About Kimberly-Clark's campain

Page - August 5, 2009

The Quick Facts about Greenpeace's Kleercut Campaign

  • World's largest tissue product manufacturer: Kimberly-Clark
  • Annual sales by Kimberly-Clark: $19 billion US
  • Annual profit of Kimberly-Clark: $5.9 billion US
  • Number of countries where Kimberly-Clark sells products: over 150
  • Amount of pulp (recycled and virgin) Kimberly-Clark uses each year: over 4.5 million tonnes
  • Date of launch of Kleercut campaign: Nov 18, 2004
  • Number of Shopper's Guides to Forest Friendly Tissue Products distributed (online & print): over 150,000
  • Number of direct actions against Kimberly-Clark facilities and brands: 8 [3 in Canada, 4 in the US, 1 in Italy]
  • Number of activists arrested: over 50
  • Charges against activists: mischief, trespass
  • Total amount of jail time served: 0
  • Total amount of jail time that could have been served: over 500 years
  • Number of U-locks and other locking devices used to blockade Kimberly-Clark mill and headquarters in Canada: 4 armlocks,3 tripods, 6 chains, 13 padlocks
  • Countries that activists came from: Australia, Austria, Belgium, Canada, France, Germany, Switzerland, UK, USA
  • Number of moving vans made to look like Kleenex boxes: 5
  • Number of buses used to block factories: 1
  • Number of emails sent to Kimberly-Clark management: over 30,000
  • Number of shares of KC voted in favour of sustainability initiatives: over $2 billion worth
  • Number of stickers stuck on Kimberly-Clark products: over 100,000
  • Countries where Kleercut activities took place: Canada, USA, Mexico, Germany, UK, Italy, Australia, Czech Republic, Poland, and more!
  • Number of cities and towns where people organized events for the Boreal day of action: over 200
  • Number of universities and colleges that moved their business away from Kimberly-Clark: 17
  • Number of companies that pledged not to buy from KC until they changed their policies: over 760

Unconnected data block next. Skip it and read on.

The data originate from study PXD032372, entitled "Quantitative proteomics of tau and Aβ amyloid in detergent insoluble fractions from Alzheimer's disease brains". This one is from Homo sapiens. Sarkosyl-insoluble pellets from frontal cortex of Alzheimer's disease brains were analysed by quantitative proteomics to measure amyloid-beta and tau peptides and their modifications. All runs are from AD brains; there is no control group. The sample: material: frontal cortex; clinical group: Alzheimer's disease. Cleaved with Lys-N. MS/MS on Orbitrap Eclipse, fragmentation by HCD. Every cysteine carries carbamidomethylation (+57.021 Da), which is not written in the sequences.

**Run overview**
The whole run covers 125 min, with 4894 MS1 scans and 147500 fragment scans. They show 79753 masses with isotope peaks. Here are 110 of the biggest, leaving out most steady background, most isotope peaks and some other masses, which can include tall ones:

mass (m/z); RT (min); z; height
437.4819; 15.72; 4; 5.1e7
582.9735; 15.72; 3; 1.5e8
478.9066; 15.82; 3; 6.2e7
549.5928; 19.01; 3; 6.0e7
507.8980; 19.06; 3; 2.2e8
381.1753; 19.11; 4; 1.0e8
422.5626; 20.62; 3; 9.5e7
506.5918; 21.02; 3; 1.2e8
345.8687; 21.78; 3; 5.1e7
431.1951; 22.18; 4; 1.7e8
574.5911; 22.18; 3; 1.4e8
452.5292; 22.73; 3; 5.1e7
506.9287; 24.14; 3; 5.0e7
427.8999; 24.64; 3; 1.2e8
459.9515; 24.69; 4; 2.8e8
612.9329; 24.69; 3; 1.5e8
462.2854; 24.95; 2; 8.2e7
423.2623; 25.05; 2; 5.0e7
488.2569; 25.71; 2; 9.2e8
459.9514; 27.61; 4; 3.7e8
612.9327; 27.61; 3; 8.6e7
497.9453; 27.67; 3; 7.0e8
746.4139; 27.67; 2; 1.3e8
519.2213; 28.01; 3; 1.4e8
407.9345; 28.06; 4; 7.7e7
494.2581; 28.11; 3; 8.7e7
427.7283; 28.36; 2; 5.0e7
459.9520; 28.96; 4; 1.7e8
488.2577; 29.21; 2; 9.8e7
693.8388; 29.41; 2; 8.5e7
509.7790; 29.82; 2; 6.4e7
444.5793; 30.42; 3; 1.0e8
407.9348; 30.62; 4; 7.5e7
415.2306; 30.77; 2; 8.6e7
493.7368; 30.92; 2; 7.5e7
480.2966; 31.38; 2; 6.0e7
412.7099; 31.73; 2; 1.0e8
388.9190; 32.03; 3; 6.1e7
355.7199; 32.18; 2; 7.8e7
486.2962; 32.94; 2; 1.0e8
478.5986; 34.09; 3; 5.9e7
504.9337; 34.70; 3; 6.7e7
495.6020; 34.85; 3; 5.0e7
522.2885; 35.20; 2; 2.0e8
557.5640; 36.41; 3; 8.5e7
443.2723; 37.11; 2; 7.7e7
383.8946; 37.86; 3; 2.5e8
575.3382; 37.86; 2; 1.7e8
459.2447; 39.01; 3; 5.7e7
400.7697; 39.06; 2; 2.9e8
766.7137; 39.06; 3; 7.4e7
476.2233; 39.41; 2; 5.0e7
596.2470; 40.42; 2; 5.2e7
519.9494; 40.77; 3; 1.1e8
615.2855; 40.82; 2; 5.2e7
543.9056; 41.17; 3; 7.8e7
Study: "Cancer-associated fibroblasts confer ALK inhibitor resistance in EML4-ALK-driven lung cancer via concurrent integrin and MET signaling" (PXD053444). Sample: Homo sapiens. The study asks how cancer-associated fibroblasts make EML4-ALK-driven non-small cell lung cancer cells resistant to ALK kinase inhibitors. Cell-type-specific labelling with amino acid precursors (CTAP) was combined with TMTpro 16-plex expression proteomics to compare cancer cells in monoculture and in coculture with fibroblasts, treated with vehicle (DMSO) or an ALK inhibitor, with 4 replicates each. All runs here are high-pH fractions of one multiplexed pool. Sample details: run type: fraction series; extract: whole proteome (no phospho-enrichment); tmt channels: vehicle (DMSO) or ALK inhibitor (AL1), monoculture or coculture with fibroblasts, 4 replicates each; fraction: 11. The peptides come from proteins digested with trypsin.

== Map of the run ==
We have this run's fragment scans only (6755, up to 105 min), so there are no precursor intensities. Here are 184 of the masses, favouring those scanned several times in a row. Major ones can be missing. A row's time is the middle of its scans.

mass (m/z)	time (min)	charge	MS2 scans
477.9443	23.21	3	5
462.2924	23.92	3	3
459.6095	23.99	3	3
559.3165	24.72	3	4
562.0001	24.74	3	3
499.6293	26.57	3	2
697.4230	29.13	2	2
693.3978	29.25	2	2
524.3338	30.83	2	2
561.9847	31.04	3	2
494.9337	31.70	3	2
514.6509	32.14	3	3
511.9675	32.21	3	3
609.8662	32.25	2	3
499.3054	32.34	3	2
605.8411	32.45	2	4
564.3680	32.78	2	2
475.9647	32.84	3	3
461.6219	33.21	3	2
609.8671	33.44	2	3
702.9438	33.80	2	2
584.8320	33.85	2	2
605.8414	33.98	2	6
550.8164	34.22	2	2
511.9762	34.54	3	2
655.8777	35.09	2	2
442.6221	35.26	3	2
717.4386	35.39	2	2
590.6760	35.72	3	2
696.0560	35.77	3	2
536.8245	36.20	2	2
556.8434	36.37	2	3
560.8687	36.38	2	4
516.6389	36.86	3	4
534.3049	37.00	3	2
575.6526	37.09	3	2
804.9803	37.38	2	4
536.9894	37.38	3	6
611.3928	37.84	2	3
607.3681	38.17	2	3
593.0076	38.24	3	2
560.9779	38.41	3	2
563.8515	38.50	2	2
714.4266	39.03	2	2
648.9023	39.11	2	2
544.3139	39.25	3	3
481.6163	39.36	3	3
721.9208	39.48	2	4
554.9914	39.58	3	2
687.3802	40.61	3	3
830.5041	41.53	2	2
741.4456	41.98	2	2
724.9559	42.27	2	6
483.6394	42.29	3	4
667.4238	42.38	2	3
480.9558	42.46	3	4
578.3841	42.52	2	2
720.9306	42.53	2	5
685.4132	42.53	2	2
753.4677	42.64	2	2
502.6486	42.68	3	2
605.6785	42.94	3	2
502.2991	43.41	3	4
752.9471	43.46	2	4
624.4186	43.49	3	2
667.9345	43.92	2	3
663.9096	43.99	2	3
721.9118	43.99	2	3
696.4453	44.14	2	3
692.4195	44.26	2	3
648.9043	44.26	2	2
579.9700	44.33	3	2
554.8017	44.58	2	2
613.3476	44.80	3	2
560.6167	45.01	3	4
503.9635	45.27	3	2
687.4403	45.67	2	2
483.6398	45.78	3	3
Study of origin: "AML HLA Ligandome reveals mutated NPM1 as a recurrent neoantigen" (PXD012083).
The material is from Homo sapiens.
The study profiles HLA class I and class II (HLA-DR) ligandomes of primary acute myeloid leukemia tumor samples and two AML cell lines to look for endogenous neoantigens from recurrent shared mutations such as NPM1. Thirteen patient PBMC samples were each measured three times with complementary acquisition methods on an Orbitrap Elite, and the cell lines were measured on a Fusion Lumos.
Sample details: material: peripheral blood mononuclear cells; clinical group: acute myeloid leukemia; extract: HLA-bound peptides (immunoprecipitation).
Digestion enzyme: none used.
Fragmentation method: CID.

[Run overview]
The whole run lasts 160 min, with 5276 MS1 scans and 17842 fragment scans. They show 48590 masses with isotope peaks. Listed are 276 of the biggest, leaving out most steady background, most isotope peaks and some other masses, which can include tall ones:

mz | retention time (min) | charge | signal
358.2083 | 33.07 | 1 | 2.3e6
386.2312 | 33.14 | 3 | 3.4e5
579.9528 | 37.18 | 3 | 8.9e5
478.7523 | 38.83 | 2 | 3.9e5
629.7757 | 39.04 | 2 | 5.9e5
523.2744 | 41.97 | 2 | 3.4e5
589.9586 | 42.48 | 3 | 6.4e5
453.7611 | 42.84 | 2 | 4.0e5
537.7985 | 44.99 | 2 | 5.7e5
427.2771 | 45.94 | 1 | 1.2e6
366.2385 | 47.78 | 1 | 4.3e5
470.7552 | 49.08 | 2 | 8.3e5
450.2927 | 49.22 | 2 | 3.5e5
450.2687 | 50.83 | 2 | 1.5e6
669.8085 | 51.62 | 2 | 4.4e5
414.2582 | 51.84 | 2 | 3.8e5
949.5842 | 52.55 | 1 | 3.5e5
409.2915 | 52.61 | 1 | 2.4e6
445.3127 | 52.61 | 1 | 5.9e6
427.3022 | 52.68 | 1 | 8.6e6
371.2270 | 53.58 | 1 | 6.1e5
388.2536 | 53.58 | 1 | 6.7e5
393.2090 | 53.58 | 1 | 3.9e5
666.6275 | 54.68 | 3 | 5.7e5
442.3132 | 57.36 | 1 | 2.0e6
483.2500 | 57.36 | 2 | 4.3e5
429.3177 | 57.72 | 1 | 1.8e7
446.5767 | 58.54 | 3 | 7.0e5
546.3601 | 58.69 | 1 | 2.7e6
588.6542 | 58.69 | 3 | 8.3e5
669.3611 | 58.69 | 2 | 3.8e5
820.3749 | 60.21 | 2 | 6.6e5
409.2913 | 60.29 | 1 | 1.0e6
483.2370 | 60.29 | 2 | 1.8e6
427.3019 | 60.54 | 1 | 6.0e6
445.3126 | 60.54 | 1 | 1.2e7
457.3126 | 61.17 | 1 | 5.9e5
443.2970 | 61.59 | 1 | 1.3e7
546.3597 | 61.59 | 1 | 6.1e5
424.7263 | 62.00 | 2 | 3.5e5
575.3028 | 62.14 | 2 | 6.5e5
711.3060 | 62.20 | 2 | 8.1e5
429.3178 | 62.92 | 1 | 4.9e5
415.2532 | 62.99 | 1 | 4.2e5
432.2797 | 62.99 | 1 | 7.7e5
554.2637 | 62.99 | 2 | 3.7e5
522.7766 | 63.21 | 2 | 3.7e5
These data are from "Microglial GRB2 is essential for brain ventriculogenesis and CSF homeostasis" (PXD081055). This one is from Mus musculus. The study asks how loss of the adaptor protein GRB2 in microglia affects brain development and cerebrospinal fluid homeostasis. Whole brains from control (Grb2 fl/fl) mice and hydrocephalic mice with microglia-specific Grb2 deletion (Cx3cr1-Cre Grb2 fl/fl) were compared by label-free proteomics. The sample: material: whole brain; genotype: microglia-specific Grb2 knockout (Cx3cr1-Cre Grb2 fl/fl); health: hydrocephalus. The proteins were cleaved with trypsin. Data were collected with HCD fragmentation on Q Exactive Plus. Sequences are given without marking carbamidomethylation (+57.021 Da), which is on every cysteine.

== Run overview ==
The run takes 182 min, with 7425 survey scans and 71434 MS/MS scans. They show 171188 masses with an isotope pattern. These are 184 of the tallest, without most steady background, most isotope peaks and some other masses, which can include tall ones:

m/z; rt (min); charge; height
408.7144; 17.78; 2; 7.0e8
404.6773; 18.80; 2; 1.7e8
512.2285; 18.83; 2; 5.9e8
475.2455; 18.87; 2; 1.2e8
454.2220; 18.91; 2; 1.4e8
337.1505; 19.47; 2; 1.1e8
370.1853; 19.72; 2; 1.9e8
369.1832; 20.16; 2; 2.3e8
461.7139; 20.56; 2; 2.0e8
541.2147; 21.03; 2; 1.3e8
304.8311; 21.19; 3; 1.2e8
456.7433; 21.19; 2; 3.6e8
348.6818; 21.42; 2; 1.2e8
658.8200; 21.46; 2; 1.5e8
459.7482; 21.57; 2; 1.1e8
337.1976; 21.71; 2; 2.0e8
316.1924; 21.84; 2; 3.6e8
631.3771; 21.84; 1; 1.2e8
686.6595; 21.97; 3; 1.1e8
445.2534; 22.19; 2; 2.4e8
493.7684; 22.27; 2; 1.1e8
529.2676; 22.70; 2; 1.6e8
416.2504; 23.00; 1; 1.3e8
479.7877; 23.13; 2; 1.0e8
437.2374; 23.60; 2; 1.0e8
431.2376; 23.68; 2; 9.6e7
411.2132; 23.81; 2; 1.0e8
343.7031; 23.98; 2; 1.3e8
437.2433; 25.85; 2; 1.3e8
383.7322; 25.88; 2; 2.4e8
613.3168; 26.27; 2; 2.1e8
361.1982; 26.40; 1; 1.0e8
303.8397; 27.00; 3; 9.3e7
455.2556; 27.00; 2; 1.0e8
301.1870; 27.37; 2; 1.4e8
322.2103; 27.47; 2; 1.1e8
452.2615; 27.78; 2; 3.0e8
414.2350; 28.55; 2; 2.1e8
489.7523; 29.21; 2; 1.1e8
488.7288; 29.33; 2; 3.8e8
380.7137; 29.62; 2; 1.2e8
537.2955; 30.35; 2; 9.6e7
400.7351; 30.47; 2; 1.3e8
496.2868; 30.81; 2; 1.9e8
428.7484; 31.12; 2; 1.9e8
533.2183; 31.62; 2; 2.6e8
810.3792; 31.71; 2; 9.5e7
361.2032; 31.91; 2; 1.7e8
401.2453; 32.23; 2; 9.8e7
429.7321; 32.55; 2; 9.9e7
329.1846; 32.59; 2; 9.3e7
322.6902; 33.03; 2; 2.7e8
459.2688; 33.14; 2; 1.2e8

• Forests that Kimberly-Clark stopped buying pulp during the campaign: Kenogami and Ogoki Forest in Northern Ontario, Canada
  • Total size of these forests: 3 million hectares/7.4 million acres
  • Number of years it had been using pulp from the Kenogami Forest: over 75
  • Wildlife found in these forests: Threatened woodland caribou, bald eagles, bears, warblers and other migratory birds
  • Amount of pulp it used to buy from these forests annually: over 325,000 tonnes
  • Amount of pulp that isn't FSC certified that KC will be buying from the Boreal Forest in 2012: 0
  • Amount it was buying in 2007: over 400,000 tonnes
  • Number of Kimberly-Clark consumer products that had any recycled fibre in 2004: 0
  • New Kimberly-Clark eco-products launched since beginning of campaign: Scott Naturals toilet paper (40% recycled), Scott Naturals napkins (80% recycled) and paper towels (60% recycled), Kleenex Naturals (20% recycled), FSC-certified Kleenex Facial Tissue (UK only) and more to come.
  • Date of end of Kleercut campaign: August 5, 2009
  • Length of campaign: nearly 5 years

Highlights from Kimberly-Clark's Global Fibre Procurement Policy

Kimberly-Clark will:

  • 1. Not use any fibre from the world's most ecologically sensitive forests areas: Endangered Forests and High Conservation Value Forest (HCVF) areas mapped as no-harvest zones;
  • 2. Buy Forest Stewardship Council (FSC) certified fibre over any other virgin wood fibre;
  • 3. Phase out its use of all pulp from Canada's Boreal Forest that is not FSC certified by 2012⎯a decrease from more than 400,000 tonnes in 2007 to 0 tonnes in 2012;
  • 4. Increase its use of FSC and recycled fibre drastically over the next two years substantially reducing pressure on forests globally. At least 40 per cent of its total fibre used in North America will come from one of these sources - an increase from 29.7 per cent at the end of 2008;
  • 5. Buy post-consumer recycled fibre over pre-consumer recycled fibre;
  • 6. Not use conflict wood or illegally harvest fibre;
  • 7. Support initiatives to identify and map Endangered Forests and HCVF areas and increase recycling rates;